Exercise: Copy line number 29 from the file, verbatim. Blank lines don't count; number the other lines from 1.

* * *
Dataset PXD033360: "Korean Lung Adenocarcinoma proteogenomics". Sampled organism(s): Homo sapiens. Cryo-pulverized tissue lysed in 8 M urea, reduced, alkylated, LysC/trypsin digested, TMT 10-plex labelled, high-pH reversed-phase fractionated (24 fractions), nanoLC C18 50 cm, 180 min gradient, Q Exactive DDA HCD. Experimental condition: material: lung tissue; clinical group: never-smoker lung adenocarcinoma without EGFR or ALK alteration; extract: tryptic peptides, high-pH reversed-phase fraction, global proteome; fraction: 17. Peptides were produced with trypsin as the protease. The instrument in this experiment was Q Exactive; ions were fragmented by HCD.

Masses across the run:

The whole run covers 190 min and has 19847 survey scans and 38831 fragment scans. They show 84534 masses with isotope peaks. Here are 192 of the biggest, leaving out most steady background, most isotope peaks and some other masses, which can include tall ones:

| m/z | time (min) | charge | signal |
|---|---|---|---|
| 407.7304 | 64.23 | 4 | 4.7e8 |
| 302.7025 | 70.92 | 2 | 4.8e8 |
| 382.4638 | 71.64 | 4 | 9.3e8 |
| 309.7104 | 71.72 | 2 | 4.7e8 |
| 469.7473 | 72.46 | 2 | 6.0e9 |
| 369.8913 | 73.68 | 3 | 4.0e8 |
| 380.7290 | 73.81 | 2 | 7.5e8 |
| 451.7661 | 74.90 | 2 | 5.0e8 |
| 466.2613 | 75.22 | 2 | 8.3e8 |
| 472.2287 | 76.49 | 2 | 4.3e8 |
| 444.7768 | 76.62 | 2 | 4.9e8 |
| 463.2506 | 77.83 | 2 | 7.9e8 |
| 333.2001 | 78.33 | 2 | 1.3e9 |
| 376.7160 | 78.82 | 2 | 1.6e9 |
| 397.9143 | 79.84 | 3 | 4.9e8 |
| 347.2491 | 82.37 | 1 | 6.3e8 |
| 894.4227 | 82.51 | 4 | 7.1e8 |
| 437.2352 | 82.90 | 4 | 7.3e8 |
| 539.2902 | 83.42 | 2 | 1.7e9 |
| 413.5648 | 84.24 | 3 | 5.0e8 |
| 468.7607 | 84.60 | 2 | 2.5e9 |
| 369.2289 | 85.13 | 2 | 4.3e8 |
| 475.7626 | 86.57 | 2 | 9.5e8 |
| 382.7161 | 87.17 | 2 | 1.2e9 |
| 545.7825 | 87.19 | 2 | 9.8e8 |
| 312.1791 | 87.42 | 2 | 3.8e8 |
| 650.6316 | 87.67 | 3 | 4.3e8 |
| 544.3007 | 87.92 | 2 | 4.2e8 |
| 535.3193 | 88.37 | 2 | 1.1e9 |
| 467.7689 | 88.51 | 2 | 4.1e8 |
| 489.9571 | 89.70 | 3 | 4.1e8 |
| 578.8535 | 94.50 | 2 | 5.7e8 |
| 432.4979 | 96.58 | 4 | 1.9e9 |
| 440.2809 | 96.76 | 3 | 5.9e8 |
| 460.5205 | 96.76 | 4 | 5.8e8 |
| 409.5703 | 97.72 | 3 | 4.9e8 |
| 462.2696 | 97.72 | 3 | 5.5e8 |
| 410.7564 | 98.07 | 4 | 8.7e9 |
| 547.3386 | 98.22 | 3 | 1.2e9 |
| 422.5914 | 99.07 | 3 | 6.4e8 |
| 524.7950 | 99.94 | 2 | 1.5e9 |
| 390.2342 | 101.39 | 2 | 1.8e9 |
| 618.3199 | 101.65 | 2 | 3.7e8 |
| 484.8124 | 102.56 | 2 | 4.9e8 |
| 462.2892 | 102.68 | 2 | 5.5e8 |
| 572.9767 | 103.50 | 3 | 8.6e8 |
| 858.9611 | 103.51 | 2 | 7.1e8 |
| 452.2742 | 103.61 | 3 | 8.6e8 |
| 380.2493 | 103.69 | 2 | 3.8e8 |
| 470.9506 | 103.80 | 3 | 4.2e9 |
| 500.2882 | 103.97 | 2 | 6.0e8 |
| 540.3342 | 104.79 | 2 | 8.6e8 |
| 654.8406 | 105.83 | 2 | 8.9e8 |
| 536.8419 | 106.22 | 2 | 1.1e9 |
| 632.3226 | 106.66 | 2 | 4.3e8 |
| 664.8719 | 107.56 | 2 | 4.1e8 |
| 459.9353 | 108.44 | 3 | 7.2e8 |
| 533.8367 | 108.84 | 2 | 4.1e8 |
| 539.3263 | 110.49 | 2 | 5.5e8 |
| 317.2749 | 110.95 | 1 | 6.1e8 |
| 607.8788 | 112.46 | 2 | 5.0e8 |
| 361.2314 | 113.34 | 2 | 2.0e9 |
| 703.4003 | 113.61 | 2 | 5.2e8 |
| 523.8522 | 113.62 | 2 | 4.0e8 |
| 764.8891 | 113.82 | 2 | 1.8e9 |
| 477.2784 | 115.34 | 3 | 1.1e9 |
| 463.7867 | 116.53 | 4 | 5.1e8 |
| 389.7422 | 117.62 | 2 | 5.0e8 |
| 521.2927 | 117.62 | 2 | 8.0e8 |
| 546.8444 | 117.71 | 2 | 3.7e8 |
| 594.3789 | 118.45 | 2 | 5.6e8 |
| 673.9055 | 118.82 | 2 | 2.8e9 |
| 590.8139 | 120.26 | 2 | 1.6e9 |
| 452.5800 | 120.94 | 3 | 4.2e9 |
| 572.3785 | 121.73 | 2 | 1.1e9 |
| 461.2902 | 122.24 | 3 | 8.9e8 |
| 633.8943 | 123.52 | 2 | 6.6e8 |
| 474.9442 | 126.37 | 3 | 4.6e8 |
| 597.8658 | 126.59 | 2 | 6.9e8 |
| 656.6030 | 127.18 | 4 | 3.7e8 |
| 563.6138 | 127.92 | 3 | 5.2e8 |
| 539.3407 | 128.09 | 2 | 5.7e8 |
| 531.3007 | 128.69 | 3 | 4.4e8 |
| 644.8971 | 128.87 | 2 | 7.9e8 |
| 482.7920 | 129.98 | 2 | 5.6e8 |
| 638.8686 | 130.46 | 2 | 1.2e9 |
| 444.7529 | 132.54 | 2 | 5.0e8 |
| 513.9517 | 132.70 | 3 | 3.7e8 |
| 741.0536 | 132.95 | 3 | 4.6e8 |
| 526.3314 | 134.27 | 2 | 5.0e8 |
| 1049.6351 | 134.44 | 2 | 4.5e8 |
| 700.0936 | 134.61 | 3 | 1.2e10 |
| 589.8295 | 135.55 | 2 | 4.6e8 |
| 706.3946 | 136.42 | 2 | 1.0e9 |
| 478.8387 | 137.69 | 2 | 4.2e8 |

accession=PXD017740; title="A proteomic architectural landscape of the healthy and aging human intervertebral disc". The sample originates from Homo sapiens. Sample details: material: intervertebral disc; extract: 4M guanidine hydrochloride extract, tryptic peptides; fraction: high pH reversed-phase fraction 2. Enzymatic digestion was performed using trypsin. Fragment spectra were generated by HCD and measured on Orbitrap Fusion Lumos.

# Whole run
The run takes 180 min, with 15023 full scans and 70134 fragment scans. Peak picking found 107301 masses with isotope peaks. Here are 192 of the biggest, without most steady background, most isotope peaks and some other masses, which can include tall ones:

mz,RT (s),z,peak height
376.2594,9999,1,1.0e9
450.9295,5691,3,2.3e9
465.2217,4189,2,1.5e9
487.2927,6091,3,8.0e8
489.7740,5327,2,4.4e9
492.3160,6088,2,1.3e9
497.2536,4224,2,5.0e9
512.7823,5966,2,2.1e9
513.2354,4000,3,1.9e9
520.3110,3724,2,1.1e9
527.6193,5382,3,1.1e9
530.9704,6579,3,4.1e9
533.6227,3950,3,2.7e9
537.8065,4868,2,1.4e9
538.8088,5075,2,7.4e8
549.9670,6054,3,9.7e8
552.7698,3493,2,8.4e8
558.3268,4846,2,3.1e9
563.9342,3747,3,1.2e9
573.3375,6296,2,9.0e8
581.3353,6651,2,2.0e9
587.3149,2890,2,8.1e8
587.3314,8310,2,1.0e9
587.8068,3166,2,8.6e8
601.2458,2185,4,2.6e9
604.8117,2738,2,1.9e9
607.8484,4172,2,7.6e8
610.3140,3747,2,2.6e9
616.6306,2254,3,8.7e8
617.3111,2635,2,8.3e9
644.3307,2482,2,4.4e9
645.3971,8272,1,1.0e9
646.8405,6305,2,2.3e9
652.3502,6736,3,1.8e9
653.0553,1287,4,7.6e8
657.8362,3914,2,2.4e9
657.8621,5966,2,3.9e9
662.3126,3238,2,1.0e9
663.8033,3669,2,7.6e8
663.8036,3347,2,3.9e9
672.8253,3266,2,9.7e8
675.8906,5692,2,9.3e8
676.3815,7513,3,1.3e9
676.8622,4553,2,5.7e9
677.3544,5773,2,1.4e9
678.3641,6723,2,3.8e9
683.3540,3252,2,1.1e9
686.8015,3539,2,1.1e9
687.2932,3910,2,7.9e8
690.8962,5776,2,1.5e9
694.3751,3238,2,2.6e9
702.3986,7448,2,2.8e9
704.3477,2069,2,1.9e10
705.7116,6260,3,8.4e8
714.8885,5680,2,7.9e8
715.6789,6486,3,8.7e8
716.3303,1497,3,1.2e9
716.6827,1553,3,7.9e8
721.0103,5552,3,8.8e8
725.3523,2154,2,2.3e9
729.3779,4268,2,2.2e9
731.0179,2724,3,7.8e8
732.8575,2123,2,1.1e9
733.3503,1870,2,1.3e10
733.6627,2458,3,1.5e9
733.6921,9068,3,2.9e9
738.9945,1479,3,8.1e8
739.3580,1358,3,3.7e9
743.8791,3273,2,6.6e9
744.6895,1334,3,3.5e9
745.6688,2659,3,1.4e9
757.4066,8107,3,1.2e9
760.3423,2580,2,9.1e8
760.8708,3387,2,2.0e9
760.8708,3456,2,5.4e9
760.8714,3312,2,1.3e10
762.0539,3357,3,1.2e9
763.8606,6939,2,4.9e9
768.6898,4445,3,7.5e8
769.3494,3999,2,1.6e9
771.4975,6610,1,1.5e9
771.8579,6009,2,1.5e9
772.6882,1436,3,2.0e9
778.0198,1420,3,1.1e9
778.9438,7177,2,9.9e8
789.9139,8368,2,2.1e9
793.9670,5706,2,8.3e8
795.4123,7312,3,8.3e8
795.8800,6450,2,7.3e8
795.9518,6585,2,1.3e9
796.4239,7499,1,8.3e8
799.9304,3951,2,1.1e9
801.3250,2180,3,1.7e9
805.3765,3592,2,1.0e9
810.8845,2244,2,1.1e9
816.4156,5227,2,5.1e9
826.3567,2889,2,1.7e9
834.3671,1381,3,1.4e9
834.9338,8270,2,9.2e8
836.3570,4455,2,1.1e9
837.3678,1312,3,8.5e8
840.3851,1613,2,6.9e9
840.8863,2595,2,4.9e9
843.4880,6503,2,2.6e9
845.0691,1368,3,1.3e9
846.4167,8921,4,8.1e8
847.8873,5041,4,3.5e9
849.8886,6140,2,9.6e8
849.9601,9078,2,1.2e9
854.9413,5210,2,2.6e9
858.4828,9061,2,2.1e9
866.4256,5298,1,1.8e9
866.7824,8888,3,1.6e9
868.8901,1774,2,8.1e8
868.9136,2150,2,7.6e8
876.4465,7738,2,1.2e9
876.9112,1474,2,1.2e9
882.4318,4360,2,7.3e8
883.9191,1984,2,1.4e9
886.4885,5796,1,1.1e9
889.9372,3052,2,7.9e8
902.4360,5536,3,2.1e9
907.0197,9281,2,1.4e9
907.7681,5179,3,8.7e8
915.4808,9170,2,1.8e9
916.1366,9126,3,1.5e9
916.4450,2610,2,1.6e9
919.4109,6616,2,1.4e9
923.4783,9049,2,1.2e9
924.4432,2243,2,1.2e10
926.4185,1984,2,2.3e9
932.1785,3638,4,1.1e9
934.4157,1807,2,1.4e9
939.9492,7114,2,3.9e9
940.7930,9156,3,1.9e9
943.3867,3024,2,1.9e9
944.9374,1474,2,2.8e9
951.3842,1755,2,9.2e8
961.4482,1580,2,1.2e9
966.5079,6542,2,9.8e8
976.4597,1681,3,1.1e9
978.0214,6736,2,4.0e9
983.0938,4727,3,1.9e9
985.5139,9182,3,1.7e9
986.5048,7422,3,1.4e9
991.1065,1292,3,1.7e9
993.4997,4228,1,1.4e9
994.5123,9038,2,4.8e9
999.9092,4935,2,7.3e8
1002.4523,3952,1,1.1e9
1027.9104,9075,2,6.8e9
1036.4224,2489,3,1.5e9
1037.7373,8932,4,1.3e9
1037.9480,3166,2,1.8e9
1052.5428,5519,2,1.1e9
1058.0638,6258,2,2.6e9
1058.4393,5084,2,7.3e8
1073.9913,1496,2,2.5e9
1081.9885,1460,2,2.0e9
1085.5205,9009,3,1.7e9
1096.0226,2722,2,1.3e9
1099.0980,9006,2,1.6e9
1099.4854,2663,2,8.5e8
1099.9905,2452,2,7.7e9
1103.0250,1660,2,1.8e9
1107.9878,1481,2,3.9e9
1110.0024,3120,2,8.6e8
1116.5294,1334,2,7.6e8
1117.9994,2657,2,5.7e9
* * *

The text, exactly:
| 382.7161 | 87.17 | 2 | 1.2e9 |